Storytelling can be a powerful way of selling. Neuroeconomist Paul Zak found out that the brain produces two hormones during storytelling: cortisol and oxytocin. Cortisol allows us to focus, and oxytocin promotes connection and empathy.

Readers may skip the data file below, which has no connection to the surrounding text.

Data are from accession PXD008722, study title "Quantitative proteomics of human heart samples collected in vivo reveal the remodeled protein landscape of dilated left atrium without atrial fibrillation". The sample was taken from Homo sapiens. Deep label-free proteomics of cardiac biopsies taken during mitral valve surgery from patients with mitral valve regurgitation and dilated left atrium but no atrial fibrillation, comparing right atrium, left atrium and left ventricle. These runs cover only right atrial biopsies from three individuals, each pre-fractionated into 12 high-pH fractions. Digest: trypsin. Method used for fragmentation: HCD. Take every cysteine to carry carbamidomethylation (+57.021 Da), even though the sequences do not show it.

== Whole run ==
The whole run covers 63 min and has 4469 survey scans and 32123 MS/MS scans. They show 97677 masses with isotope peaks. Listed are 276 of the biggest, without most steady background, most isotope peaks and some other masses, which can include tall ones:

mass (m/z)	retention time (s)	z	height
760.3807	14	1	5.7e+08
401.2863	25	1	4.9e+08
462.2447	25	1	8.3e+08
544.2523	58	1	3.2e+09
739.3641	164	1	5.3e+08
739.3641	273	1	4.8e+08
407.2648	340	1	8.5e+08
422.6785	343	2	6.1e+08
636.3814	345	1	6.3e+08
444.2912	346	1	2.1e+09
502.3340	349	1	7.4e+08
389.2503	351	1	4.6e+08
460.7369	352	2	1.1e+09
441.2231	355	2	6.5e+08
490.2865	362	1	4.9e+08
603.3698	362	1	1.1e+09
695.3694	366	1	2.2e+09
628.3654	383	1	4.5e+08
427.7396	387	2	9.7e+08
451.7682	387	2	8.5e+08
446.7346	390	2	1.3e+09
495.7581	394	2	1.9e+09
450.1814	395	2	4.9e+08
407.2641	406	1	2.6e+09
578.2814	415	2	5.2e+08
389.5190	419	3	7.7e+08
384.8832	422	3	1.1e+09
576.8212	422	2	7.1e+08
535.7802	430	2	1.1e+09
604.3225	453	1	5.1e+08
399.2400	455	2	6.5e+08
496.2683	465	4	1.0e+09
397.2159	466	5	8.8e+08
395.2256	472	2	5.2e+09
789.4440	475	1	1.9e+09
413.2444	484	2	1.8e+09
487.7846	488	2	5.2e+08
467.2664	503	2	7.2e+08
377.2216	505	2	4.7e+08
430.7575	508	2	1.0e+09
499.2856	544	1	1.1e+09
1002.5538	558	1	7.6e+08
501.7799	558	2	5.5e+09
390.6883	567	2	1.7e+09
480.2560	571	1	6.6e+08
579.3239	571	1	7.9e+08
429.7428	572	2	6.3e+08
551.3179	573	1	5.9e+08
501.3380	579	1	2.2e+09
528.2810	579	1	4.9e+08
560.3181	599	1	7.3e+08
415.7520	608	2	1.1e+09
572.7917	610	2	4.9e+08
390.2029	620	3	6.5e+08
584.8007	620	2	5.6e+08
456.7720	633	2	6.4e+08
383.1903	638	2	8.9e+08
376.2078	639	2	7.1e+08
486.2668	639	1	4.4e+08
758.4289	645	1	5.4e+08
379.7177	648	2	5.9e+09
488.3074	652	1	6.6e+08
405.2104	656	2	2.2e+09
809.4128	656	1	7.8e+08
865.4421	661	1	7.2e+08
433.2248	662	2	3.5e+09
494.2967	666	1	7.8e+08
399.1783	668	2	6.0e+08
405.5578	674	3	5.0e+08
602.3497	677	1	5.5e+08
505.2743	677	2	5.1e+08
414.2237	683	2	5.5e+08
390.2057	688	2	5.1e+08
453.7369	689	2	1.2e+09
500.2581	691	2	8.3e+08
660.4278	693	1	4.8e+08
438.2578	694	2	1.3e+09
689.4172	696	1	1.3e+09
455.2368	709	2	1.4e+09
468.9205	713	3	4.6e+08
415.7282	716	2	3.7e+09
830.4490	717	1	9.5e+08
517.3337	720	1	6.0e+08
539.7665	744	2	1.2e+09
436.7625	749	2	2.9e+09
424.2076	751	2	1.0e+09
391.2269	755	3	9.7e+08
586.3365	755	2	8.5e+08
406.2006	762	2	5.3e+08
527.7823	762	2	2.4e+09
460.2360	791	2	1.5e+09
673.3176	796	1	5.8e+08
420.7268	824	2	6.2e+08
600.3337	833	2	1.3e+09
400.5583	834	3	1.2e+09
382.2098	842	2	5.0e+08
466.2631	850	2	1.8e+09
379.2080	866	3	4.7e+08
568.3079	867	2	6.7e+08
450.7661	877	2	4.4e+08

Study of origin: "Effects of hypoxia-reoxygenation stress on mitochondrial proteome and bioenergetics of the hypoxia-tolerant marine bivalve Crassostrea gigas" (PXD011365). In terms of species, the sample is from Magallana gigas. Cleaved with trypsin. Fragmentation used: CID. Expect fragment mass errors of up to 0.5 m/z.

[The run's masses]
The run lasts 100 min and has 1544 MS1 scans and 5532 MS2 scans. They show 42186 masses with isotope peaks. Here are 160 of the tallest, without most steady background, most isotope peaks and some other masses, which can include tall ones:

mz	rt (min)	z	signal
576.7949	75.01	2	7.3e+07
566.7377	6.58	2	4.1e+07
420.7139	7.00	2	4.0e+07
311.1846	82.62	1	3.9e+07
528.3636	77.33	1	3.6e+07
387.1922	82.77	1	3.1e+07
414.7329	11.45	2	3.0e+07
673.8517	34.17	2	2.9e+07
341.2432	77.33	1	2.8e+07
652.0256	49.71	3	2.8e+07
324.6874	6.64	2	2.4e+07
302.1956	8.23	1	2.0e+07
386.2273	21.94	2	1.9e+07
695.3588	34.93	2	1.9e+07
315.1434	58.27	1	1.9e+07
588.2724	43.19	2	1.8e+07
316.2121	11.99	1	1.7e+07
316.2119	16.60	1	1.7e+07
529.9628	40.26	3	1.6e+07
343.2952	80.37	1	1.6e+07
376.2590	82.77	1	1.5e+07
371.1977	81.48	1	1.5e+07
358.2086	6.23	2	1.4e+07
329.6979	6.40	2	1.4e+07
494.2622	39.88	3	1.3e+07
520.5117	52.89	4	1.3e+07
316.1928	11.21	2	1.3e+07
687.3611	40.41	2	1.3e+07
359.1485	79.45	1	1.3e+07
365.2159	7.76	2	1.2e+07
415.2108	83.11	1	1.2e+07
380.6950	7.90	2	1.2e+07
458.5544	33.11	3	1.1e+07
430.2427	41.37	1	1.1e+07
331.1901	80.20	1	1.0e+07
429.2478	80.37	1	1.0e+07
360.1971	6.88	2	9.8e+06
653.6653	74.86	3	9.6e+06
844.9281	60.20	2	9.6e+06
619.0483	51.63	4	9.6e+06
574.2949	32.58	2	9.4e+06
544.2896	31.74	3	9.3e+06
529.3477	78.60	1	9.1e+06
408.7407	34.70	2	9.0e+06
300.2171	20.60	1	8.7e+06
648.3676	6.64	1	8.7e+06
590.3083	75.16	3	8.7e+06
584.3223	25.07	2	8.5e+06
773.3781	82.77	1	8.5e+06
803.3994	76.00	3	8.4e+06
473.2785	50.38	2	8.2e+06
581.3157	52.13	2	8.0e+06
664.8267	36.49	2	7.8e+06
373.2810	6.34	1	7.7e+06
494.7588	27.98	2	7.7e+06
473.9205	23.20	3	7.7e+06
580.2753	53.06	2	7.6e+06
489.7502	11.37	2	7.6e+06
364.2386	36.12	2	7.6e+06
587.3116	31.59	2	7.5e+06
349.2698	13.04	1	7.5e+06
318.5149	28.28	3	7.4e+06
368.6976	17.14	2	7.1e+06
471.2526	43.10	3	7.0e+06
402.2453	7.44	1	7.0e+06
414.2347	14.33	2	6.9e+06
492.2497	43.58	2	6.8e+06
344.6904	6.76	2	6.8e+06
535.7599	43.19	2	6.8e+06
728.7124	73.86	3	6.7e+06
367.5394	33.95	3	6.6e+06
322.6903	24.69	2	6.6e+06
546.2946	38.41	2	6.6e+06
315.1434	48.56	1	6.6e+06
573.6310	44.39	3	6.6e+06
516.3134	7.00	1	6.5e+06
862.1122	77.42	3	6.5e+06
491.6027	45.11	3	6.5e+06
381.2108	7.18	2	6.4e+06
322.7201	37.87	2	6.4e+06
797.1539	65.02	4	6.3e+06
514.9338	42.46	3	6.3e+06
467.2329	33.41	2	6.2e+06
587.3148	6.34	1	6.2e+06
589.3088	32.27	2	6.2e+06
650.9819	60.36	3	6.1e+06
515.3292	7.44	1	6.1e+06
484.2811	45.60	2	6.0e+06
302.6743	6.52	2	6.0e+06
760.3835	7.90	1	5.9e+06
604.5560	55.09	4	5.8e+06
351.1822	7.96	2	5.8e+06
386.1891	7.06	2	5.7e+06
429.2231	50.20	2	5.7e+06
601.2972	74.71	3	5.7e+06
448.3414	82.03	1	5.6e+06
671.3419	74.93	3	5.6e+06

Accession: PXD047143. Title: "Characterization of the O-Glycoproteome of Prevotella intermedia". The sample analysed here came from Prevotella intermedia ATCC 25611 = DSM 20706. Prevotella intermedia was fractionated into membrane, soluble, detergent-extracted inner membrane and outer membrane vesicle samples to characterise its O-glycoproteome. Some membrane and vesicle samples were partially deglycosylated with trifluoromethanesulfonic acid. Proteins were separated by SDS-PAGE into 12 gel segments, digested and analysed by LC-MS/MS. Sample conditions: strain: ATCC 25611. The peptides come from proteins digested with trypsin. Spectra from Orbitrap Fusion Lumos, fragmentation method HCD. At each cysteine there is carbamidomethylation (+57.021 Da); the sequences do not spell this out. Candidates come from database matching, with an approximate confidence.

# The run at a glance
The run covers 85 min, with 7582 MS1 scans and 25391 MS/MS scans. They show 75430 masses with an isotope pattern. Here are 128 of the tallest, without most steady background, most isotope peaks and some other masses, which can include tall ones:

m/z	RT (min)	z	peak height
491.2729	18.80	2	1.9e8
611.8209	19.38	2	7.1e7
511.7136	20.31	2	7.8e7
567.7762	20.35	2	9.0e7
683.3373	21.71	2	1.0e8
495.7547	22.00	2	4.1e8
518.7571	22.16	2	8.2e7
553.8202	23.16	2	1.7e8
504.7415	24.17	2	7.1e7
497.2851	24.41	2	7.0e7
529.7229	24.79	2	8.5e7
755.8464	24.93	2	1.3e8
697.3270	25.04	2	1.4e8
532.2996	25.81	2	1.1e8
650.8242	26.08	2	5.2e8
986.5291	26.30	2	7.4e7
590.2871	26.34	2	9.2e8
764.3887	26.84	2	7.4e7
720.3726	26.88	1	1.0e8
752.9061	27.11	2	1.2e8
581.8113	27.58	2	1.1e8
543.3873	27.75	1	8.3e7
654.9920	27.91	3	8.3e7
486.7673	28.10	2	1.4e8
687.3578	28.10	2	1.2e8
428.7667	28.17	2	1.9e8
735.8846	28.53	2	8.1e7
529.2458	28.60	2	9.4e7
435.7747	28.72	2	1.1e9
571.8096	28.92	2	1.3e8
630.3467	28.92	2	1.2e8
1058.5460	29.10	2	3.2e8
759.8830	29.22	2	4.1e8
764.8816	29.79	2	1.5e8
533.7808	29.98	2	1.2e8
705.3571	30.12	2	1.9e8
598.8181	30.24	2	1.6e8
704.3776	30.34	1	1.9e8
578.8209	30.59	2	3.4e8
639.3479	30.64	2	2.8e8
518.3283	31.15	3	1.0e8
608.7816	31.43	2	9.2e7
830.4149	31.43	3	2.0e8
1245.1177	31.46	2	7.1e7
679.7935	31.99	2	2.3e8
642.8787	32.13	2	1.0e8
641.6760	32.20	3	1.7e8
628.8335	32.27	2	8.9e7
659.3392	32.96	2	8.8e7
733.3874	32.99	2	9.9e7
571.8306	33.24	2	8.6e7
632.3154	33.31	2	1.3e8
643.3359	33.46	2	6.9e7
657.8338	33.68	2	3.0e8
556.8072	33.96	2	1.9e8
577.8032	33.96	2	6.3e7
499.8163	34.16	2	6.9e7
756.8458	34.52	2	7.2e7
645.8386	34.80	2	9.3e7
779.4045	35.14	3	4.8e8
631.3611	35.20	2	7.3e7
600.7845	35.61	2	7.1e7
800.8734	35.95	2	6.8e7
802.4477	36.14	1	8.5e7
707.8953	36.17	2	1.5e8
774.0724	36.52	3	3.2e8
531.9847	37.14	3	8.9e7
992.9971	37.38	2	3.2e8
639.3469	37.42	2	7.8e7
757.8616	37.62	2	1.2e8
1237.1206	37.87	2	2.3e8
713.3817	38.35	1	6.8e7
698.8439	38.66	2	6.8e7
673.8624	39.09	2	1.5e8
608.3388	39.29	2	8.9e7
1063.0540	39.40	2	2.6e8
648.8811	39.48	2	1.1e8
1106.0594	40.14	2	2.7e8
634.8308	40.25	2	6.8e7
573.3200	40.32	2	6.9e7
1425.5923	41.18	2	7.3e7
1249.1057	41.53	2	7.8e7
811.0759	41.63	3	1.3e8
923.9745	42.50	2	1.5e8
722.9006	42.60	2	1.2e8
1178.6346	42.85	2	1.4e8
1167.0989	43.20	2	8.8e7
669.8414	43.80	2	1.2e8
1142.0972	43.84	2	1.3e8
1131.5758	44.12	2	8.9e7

Zak conducted a study where participants watched an emotional story about a father and son, which was intended to induce cortisol and oxytocin. Afterward, the participants were asked to donate money to a complete stranger. Those with higher levels of oxytocin were much more likely to donate. In other words, when people hear stories, their oxytocin levels increase, making them much more likely to give money to strangers. Thus, when you use interesting stories that relate to the buyer and create personal connections, you are much more likely to spur the action you want.